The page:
LePage has come under fire for his environmental policies and for describing climate change as “a scam.” Last year he vetoed a measure that would have studied the effect of climate change on Maine businesses and residents. Five months later, LePage directed the Department of Environmental Protection to evaluate “opportunities and challenges” presented by changes “to our climate,” but that effort was considered far less comprehensive than the legislation he rejected.

Willette said LePage is aware that climate change could negatively impact Maine, especially its tourism industry which relies on a healthy environment.

“The governor believes in climate change, but he is concerned that other countries, like India and China, are not taking the threat as seriously as the United States,” Willette said. “He believes we all need to work together.”

LePage has drawn the ire of an assortment of environmental groups. Just this week, the Maine League of Conservation Voters launched a $400,000 television ad campaign contrasting the governor’s record with that of Michaud.

The Maine job postings by NextGen Climate mention Michaud’s candidacy in the job descriptions.

One reads, in part, “In Maine, NextGen will run a substantial grassroots organizing and communications program supporting Mike Michaud’s campaign for Governor. Our campaign will persuade and turn out targeted voters, while also working to educate the electorate and drive a public narrative about the implications of climate change.”

The NextGen Climate website also paints the governor as a threat, citing LePage’s comment last year that climate change will offer Maine “a lot of opportunities,” and describes his DEP chief, Patricia Aho, as a “former lobbyist who has ‘scuttled programs and fought against’ environmental and consumer protections.”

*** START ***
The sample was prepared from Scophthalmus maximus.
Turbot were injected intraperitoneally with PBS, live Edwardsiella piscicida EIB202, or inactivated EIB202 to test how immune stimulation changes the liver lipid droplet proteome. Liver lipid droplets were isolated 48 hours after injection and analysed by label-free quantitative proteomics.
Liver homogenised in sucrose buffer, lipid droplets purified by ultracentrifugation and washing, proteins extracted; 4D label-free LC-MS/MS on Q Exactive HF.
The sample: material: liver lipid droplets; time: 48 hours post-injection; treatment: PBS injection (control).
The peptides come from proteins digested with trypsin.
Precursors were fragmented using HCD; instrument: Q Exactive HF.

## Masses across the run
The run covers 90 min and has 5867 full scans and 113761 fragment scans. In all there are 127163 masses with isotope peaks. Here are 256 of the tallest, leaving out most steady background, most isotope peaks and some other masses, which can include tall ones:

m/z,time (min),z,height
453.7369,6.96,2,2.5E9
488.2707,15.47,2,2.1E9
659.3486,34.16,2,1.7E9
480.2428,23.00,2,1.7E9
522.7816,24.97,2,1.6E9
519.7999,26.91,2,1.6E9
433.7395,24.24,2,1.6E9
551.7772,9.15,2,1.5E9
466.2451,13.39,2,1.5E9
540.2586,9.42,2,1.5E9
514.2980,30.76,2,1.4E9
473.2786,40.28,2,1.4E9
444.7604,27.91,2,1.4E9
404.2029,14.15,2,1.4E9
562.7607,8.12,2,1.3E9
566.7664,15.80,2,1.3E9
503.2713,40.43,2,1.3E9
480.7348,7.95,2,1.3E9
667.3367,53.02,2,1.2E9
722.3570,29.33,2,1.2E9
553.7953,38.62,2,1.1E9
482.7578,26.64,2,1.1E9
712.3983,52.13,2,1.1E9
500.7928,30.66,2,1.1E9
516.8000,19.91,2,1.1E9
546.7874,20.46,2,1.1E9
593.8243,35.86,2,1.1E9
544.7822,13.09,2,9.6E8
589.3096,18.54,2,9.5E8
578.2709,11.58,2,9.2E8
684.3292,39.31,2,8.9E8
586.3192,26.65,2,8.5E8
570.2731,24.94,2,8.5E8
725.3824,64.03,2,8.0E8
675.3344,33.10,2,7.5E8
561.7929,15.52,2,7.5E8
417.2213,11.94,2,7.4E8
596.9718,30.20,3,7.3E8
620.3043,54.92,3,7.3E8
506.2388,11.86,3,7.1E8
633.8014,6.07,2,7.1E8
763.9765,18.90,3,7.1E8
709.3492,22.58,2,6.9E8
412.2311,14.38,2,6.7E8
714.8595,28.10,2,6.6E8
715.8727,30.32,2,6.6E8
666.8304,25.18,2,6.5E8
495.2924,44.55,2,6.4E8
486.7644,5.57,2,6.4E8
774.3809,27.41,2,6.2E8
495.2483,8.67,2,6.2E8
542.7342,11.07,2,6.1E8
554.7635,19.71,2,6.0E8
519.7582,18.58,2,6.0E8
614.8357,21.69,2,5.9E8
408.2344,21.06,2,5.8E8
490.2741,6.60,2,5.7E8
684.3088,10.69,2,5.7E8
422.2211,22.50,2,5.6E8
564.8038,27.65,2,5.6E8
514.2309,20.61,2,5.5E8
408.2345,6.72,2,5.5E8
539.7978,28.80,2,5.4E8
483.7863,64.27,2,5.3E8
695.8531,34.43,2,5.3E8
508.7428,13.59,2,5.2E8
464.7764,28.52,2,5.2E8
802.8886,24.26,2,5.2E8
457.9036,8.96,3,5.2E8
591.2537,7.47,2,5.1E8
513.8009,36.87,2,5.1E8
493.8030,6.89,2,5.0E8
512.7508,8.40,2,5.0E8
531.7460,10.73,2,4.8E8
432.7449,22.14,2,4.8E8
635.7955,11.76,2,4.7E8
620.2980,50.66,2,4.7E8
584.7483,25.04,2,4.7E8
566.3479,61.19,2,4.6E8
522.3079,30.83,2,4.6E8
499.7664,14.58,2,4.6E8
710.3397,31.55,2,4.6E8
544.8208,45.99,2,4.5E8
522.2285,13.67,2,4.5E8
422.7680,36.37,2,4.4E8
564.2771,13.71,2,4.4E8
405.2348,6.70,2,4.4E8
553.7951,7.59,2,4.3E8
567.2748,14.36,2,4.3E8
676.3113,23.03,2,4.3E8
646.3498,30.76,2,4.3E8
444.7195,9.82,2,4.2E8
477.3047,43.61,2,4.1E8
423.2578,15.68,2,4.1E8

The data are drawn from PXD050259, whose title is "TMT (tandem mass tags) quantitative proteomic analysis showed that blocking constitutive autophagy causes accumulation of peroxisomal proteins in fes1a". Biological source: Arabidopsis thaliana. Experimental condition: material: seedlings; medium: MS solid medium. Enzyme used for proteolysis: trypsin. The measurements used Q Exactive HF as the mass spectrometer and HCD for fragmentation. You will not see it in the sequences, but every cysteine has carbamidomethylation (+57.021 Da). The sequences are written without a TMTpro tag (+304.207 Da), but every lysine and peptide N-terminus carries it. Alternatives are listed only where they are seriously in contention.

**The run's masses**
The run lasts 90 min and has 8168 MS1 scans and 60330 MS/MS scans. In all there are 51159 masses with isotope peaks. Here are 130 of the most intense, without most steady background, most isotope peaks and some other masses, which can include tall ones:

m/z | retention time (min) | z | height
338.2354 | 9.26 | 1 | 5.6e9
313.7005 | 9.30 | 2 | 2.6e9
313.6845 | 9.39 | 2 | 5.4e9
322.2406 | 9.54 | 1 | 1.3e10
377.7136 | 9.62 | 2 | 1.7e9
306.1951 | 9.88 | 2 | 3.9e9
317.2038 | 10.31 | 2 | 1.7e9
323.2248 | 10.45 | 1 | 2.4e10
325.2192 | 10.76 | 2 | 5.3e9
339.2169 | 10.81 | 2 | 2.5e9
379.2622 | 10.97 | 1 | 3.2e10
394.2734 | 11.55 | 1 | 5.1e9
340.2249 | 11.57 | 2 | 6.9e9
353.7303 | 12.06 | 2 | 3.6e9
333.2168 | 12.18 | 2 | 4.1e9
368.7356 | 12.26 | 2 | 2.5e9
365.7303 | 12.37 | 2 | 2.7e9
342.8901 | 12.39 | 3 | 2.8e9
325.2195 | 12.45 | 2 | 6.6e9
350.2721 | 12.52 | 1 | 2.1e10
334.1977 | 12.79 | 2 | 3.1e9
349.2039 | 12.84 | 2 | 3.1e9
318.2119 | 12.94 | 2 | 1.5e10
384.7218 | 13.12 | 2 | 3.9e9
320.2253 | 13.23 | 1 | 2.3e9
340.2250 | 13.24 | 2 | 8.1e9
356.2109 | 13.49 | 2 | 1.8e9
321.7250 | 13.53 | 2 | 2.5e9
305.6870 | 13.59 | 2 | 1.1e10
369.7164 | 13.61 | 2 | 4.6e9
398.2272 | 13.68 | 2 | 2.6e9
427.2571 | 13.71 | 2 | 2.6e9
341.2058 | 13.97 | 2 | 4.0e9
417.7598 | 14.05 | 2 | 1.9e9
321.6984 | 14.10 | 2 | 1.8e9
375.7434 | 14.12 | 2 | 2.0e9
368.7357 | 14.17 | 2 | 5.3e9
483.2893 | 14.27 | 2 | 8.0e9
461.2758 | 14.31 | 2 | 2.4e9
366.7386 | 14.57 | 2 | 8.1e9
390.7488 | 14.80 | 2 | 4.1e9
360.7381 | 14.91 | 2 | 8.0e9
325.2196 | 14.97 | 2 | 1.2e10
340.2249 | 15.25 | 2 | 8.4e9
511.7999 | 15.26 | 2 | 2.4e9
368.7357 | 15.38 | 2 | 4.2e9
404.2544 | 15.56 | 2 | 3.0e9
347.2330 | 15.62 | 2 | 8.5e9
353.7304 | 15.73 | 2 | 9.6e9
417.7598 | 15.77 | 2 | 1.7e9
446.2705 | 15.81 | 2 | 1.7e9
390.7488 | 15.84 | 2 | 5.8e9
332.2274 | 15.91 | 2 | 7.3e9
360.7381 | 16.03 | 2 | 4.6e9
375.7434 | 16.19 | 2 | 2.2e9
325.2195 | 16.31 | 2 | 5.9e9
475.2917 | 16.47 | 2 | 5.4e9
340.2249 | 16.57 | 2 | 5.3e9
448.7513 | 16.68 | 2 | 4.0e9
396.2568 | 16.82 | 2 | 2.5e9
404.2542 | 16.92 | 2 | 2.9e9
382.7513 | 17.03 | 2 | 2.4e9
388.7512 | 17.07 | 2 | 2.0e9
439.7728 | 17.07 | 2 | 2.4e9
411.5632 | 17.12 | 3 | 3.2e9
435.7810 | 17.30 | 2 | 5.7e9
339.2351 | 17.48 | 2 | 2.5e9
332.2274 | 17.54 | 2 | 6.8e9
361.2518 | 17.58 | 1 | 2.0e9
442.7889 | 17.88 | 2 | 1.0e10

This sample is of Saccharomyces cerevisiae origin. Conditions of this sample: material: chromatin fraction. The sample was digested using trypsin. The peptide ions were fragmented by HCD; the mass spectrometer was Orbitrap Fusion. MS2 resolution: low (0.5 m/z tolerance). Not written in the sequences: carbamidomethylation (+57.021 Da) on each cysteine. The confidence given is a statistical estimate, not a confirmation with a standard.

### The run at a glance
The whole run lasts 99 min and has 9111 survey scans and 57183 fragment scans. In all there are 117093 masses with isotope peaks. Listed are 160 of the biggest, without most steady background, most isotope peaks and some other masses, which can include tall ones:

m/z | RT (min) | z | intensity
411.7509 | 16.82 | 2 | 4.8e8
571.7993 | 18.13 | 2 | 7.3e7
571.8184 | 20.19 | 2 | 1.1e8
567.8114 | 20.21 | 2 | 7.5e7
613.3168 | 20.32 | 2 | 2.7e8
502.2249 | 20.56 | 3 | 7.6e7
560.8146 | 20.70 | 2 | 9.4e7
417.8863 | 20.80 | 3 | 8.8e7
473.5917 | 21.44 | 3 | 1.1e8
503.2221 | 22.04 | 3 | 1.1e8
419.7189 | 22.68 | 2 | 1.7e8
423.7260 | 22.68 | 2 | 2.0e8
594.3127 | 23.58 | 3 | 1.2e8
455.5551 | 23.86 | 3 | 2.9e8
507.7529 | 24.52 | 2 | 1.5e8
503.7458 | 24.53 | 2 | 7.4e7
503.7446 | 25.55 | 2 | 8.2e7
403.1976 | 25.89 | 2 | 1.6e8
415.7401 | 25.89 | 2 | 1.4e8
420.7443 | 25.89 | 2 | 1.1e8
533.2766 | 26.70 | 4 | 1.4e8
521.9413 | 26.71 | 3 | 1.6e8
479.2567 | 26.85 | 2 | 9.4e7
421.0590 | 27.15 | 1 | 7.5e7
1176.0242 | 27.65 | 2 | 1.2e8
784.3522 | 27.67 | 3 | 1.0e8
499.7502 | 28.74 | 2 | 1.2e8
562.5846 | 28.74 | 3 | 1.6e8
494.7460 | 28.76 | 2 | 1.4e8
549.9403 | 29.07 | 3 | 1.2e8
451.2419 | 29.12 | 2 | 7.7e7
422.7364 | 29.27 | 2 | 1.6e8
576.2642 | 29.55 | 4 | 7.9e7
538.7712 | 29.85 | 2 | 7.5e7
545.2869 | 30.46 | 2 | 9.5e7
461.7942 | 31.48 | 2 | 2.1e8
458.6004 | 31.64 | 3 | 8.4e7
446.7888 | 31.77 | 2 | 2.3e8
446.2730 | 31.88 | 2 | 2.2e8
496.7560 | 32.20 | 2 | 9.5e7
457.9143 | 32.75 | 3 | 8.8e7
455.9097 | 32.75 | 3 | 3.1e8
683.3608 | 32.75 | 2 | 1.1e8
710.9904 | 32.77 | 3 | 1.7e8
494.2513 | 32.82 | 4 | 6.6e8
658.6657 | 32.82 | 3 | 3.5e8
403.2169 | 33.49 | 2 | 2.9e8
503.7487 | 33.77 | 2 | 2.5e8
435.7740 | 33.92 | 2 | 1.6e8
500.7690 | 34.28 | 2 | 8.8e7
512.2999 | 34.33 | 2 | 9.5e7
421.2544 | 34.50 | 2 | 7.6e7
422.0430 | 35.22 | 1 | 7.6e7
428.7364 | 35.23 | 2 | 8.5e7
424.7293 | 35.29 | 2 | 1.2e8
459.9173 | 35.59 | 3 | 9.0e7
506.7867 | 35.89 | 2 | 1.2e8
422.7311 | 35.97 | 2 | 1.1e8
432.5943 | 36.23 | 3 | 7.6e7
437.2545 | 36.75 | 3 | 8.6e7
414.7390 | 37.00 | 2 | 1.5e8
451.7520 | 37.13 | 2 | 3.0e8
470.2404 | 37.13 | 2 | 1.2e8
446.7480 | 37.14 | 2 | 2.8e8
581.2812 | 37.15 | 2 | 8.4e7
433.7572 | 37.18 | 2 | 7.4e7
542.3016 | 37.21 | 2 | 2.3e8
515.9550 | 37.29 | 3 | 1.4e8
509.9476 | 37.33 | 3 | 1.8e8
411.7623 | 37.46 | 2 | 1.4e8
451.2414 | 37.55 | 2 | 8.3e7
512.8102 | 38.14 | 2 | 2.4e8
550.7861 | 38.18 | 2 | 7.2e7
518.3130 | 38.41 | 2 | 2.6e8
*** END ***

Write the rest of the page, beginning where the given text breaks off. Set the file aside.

Steyer, 57, is a former hedge-fund manager who has devoted his wealth to environmental and political causes. He has a net worth of $1.6 billion, according to Forbes. The San Francisco resident originally hoped to raise $100 million for NextGen Climate’s 2014 campaign in seven states. According to the latest filings with the Federal Election Commission, NextGen Climate had raised nearly $28 million through July 31, most of it from Steyer himself.

The group also had spent over $2 million on independent expenditures, or ads, opposing Republican candidates, including $1 million against Scott Brown, the Republican who hopes to unseat U.S. Sen. Jeanne Shaheen, D-New Hampshire.

Such ads have not yet appeared in Maine. The next reporting date for PACs is Sept. 23.

NextGen Climate has registered as a PAC, according to disclosure documents with the Maine Commission on Governmental Ethics and Election Practices. The group also has the option of making unlimited donations to an existing PAC.

It’s unclear if NextGen Climate will go that route. The job postings on idealist.org list a partner organization, Sons & Brothers LLC. That group is not listed as a corporation with the Maine Secretary of State’s Office, but the state does list Sons & Brothers Solutions LLC, a group described as a political consulting firm.

Steve Mistler can be contacted at 791-6345 or at:

smistler@pressherald.com

Twitter: @stevemistler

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Correction: This story was revised at 10:57 a.m., Aug. 27, 2014, to reflect that NextGen Climate has registered as a PAC. A previous version of this story contained incorrect information.